Music Reviews


(Interscope/Polydor) Rating - 6/10

Amid the ubiquity of gadgets in our lives and the evolution of social media in the cultural landscape, a troubling question arises for artists such as M.I.A.: what happens when the cyberspace that birthed you becomes unrecognizable? More than ten years ago, Mathangi Arulpragasam's earth-shattering hit Galang trickled through the MySpace pipeline, and soon enough the British-born and Sri Lankan-raised rapper cemented her status as one of her generation's most provocative musicians: visually, sonically, politically. Flash forward to her latest release, AIM (the album she says will be her last), and one can't help but feel that even Arulpragasam is thinking, now what?

She skirts the question on Borders, the first and most memorable track on the record. The structural simplicity of its lyrics are at once chill-inducing and rather lazy—the song spends four minutes neutrally reciting hot button topics à la a Wikipedia "See also" list and then asking, "what's up with that?". A Middle-Eastern flavored riff squiggles in the background and perfectly timed rim-shots inject the hook with power while Arulpragasam mouths off, her tone dripping with ghetto-inflected ennui. 

Borders ultimately ends up being the blueprint for all of AIM—the best tracks appropriate its best qualities, while the average tracks rehash its more questionable quirks. Jump In occupies a space somewhere in the middle. Undeniably divisive, the song's chopped up vocals and stuttering beats are mesmerizing. Some may no doubt find the experiment ridiculous, but her lyrics sear with conviction: "When I see that border, I gon' cross the line." Fly Pirate operates on similar terms, and Visa sees M.I.A. referencing her own material against a frenetic Brazilian funk sample courtesy of MC Renee. Less successful cuts include Blaqstarr's annoying version of Bird Song and the expendable Finally. Foreign Friend uses a brilliant Dexter Daps interpolation to provide knife-sharp insight into the impossibility of assimilating in a community that only sees difference: "...we get a Benz/ Flat screen tv, then we pay rent/ Then we think we made it/ Then we be your foreign friend." And so it goes—no refugee goes unrepresented, no "system" is safe from M.I.A.'s sound and fury.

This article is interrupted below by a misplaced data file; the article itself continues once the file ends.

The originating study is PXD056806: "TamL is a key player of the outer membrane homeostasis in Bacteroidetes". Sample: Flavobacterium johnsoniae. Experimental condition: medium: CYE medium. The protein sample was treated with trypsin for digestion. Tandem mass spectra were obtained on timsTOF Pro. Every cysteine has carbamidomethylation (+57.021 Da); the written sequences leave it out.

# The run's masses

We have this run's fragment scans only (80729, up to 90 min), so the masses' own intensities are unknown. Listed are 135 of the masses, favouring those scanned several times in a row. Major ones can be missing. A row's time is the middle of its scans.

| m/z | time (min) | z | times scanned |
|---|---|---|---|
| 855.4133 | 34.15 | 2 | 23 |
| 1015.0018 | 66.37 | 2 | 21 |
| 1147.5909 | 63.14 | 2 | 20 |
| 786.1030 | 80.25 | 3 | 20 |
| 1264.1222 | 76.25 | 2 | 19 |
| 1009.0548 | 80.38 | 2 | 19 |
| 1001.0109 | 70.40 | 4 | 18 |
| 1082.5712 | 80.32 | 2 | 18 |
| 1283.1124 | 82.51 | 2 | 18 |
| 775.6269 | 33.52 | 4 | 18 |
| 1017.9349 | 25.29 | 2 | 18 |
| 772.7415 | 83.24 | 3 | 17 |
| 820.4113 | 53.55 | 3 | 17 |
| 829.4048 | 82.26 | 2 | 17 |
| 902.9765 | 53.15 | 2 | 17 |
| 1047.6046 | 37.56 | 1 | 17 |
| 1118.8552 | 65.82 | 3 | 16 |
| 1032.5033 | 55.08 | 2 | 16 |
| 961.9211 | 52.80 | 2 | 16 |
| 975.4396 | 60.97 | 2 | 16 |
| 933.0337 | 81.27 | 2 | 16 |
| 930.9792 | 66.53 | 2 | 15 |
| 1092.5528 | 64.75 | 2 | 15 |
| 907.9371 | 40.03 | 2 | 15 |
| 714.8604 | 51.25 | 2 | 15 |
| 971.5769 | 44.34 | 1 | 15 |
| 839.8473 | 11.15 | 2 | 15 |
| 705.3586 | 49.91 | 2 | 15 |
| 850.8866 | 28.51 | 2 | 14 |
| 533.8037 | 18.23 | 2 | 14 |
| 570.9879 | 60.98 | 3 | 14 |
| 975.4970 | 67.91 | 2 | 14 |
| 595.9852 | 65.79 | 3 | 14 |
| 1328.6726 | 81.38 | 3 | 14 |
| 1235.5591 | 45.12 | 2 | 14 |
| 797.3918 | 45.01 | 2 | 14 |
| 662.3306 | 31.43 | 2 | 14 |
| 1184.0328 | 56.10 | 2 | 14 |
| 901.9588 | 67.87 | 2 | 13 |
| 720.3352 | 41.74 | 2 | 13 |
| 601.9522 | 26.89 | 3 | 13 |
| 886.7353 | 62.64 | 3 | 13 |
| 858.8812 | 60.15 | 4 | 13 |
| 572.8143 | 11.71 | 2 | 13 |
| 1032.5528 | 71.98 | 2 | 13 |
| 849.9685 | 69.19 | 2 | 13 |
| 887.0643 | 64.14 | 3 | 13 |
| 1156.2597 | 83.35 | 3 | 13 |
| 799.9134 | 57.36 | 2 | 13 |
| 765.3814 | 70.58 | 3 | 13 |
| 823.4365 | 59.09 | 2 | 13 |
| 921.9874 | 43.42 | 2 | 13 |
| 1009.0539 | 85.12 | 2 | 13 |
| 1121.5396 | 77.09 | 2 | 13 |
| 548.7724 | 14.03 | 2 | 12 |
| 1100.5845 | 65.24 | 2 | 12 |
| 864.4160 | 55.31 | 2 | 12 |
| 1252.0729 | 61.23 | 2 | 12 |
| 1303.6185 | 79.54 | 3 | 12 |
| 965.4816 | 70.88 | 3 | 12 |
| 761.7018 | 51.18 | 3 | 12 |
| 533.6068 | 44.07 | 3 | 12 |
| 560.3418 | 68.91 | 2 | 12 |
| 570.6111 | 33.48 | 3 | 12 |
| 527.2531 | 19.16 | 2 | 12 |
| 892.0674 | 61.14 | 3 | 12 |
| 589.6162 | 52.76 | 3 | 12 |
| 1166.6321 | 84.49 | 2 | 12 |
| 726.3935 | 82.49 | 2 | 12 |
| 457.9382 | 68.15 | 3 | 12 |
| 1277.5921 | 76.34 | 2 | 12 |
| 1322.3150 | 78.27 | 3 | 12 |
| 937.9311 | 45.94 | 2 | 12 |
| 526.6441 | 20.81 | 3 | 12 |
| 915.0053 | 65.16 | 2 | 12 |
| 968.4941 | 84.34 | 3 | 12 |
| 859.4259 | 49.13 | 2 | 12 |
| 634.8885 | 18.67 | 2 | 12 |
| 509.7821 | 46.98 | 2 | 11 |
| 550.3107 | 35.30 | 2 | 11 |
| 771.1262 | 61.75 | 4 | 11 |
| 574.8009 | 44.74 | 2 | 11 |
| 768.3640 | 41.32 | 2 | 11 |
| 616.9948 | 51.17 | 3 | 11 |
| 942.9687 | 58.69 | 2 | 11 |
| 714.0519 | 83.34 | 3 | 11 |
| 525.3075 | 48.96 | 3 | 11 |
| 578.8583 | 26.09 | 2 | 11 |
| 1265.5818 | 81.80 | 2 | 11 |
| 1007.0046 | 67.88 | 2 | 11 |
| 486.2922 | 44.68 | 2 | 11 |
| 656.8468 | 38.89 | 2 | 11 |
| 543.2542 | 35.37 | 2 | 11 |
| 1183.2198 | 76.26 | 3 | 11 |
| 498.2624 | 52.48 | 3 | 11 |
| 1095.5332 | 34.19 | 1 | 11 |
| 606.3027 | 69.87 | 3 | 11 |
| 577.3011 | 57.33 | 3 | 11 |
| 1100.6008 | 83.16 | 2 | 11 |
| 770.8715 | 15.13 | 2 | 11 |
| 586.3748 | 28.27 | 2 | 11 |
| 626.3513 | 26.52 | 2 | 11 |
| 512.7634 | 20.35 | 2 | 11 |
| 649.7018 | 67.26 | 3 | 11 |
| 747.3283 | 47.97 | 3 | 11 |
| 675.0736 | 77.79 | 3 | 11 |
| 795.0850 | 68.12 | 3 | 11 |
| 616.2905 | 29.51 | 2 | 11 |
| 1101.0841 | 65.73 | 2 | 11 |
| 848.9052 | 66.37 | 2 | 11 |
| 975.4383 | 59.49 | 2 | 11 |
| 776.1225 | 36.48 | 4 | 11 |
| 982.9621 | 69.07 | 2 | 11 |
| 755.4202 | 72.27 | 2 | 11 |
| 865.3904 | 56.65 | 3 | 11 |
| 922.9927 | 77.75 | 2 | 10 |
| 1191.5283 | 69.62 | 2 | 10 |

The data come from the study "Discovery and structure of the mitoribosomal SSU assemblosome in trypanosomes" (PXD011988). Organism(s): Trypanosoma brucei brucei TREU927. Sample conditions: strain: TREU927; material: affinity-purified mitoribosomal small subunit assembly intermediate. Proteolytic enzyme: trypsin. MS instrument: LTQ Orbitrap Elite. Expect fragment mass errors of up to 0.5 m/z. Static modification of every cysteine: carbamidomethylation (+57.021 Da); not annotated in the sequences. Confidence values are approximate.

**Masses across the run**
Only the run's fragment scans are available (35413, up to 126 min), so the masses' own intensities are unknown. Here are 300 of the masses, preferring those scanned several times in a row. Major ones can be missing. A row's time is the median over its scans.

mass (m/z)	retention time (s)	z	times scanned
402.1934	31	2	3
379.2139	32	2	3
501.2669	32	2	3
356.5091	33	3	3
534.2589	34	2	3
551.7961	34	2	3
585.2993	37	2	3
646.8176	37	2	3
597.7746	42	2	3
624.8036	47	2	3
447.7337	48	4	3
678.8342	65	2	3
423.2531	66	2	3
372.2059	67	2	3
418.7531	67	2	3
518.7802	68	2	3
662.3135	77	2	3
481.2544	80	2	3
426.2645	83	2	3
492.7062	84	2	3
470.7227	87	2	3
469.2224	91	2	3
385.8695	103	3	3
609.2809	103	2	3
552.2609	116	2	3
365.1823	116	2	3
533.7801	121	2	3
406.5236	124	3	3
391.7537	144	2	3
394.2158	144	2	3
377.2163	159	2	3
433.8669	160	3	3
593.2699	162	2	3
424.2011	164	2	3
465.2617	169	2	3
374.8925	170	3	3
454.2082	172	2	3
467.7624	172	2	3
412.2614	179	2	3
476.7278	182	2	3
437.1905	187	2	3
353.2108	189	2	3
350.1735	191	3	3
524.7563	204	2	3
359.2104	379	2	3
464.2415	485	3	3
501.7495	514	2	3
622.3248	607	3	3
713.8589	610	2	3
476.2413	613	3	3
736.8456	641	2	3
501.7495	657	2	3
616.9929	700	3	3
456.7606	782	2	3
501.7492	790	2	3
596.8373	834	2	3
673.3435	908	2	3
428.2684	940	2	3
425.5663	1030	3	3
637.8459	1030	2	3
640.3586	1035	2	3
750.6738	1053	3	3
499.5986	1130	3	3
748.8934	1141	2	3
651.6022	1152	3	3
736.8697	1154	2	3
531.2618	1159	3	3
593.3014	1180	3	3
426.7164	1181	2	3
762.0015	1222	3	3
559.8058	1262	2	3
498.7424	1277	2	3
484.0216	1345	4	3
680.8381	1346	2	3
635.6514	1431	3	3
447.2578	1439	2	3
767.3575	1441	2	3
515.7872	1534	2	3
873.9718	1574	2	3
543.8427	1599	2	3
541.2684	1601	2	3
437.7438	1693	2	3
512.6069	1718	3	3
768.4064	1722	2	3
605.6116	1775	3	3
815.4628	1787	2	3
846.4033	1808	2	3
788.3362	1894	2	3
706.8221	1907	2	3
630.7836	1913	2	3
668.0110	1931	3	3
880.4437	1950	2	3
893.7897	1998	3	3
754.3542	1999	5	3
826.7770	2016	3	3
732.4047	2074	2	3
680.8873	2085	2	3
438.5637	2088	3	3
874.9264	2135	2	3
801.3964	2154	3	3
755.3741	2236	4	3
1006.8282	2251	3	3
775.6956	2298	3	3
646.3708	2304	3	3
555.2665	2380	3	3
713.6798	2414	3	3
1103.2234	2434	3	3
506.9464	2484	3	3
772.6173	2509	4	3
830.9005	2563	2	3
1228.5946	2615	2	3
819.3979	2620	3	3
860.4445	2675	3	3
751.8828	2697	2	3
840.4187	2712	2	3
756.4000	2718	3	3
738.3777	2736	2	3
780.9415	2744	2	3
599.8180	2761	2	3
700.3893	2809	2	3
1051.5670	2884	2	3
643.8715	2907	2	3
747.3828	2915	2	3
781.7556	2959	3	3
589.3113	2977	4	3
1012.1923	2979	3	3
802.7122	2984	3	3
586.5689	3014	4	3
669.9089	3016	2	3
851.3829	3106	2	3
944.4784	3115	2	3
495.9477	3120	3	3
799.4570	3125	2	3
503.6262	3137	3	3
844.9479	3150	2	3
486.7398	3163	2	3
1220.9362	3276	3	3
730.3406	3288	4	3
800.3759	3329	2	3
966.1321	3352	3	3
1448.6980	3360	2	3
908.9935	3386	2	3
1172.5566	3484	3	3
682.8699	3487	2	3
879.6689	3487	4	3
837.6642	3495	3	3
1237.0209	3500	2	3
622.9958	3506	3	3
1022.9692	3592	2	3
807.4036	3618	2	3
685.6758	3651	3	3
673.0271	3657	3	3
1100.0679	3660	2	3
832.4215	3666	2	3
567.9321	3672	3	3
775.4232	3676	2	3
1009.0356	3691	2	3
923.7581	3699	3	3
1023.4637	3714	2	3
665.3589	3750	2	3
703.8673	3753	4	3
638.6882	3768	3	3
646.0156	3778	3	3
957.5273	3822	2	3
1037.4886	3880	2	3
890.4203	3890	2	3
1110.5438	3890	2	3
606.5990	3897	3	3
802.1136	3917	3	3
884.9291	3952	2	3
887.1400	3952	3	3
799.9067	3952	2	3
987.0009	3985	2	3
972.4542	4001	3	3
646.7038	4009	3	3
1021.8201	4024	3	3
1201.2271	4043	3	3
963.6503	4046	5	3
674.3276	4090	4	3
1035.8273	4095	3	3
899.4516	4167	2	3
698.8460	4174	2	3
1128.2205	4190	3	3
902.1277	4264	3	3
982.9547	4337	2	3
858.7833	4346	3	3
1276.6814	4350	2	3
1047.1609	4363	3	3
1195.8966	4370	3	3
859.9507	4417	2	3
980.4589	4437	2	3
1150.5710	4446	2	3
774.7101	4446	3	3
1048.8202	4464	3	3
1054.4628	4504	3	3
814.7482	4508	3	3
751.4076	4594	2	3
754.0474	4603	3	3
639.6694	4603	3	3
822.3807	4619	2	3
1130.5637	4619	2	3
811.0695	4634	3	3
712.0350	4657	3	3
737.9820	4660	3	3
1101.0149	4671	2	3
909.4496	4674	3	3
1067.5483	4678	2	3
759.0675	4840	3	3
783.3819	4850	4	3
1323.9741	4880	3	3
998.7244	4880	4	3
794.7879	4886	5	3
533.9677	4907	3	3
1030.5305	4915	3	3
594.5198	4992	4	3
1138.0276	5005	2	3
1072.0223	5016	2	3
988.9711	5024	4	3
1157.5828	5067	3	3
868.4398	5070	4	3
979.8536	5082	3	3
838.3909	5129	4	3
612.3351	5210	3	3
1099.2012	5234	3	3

Therein lies the problem—by the time the decent-sounding Platforms comes along, we are numb to the plight of the displaced peoples of the world. M.I.A. never does more than name-check, so the refugees she vouches for remain a faceless, amorphous crowd defined solely by vulnerability. Sonically, too, M.I.A. relies on her old tricks. Despite the wealth of glowing beats and rhymes, AIM would have benefitted from some unpredictability. Arulpragasam's sound is distinctive, but because she never establishes any kind of progression of ideas or strategically unites her songs around a theme, the album remains repetitive instead of cohesive.

Such complacency is almost a sin nowadays. The Beyoncés of the world have evolved alongside the Internet, becoming in their turn reflections of the beast that allowed them to drop surprise albums or launch their own streaming services. Others—pop veterans like Britney and Christina as well as newbies like Justin Bieber and Selena Gomez—rely on the hit-and-miss potential of their singles to stay afloat in an industry that demands both a calculated social media presence and an awareness of popular music trends. And of course, we have numerous tall poppies—Radiohead, who bemoans Spotify's hegemony; Taylor Swift, who shuns it outright; Adele, who squeezes as many traditional album sales as she can from her fans before making her songs available to stream.

M.I.A., meanwhile, has stuck to the same old business of shooting music videos about redhead genocide and car drifting in Saudi Arabia. For an artist who owes her emergence to the Internet's wiles, and whose fiery activism and lyrics seem so suited to Twitter and Facebook, one would imagine M.I.A.'s promotional savvy to be as cutting edge as her music, and her music to constantly reinvent itself. But alas, her new album is cut from the same multi-pattern cloth that has adorned her career since she first burst on the scene. And what a scene it has since become—even if we don't feel Arulpragasam's presence as strongly as we used to, her influence remains considerable. Any time a big name popstar merges world rhythms with electronic riffs; shoots a video in garish colors or apocalyptic environments; or spits out a gritty verse about empowering the people, they have M.I.A. to thank. On AIM, even M.I.A. has M.I.A. to thank—very little has changed in her sound, image, or her concepts since her arrival.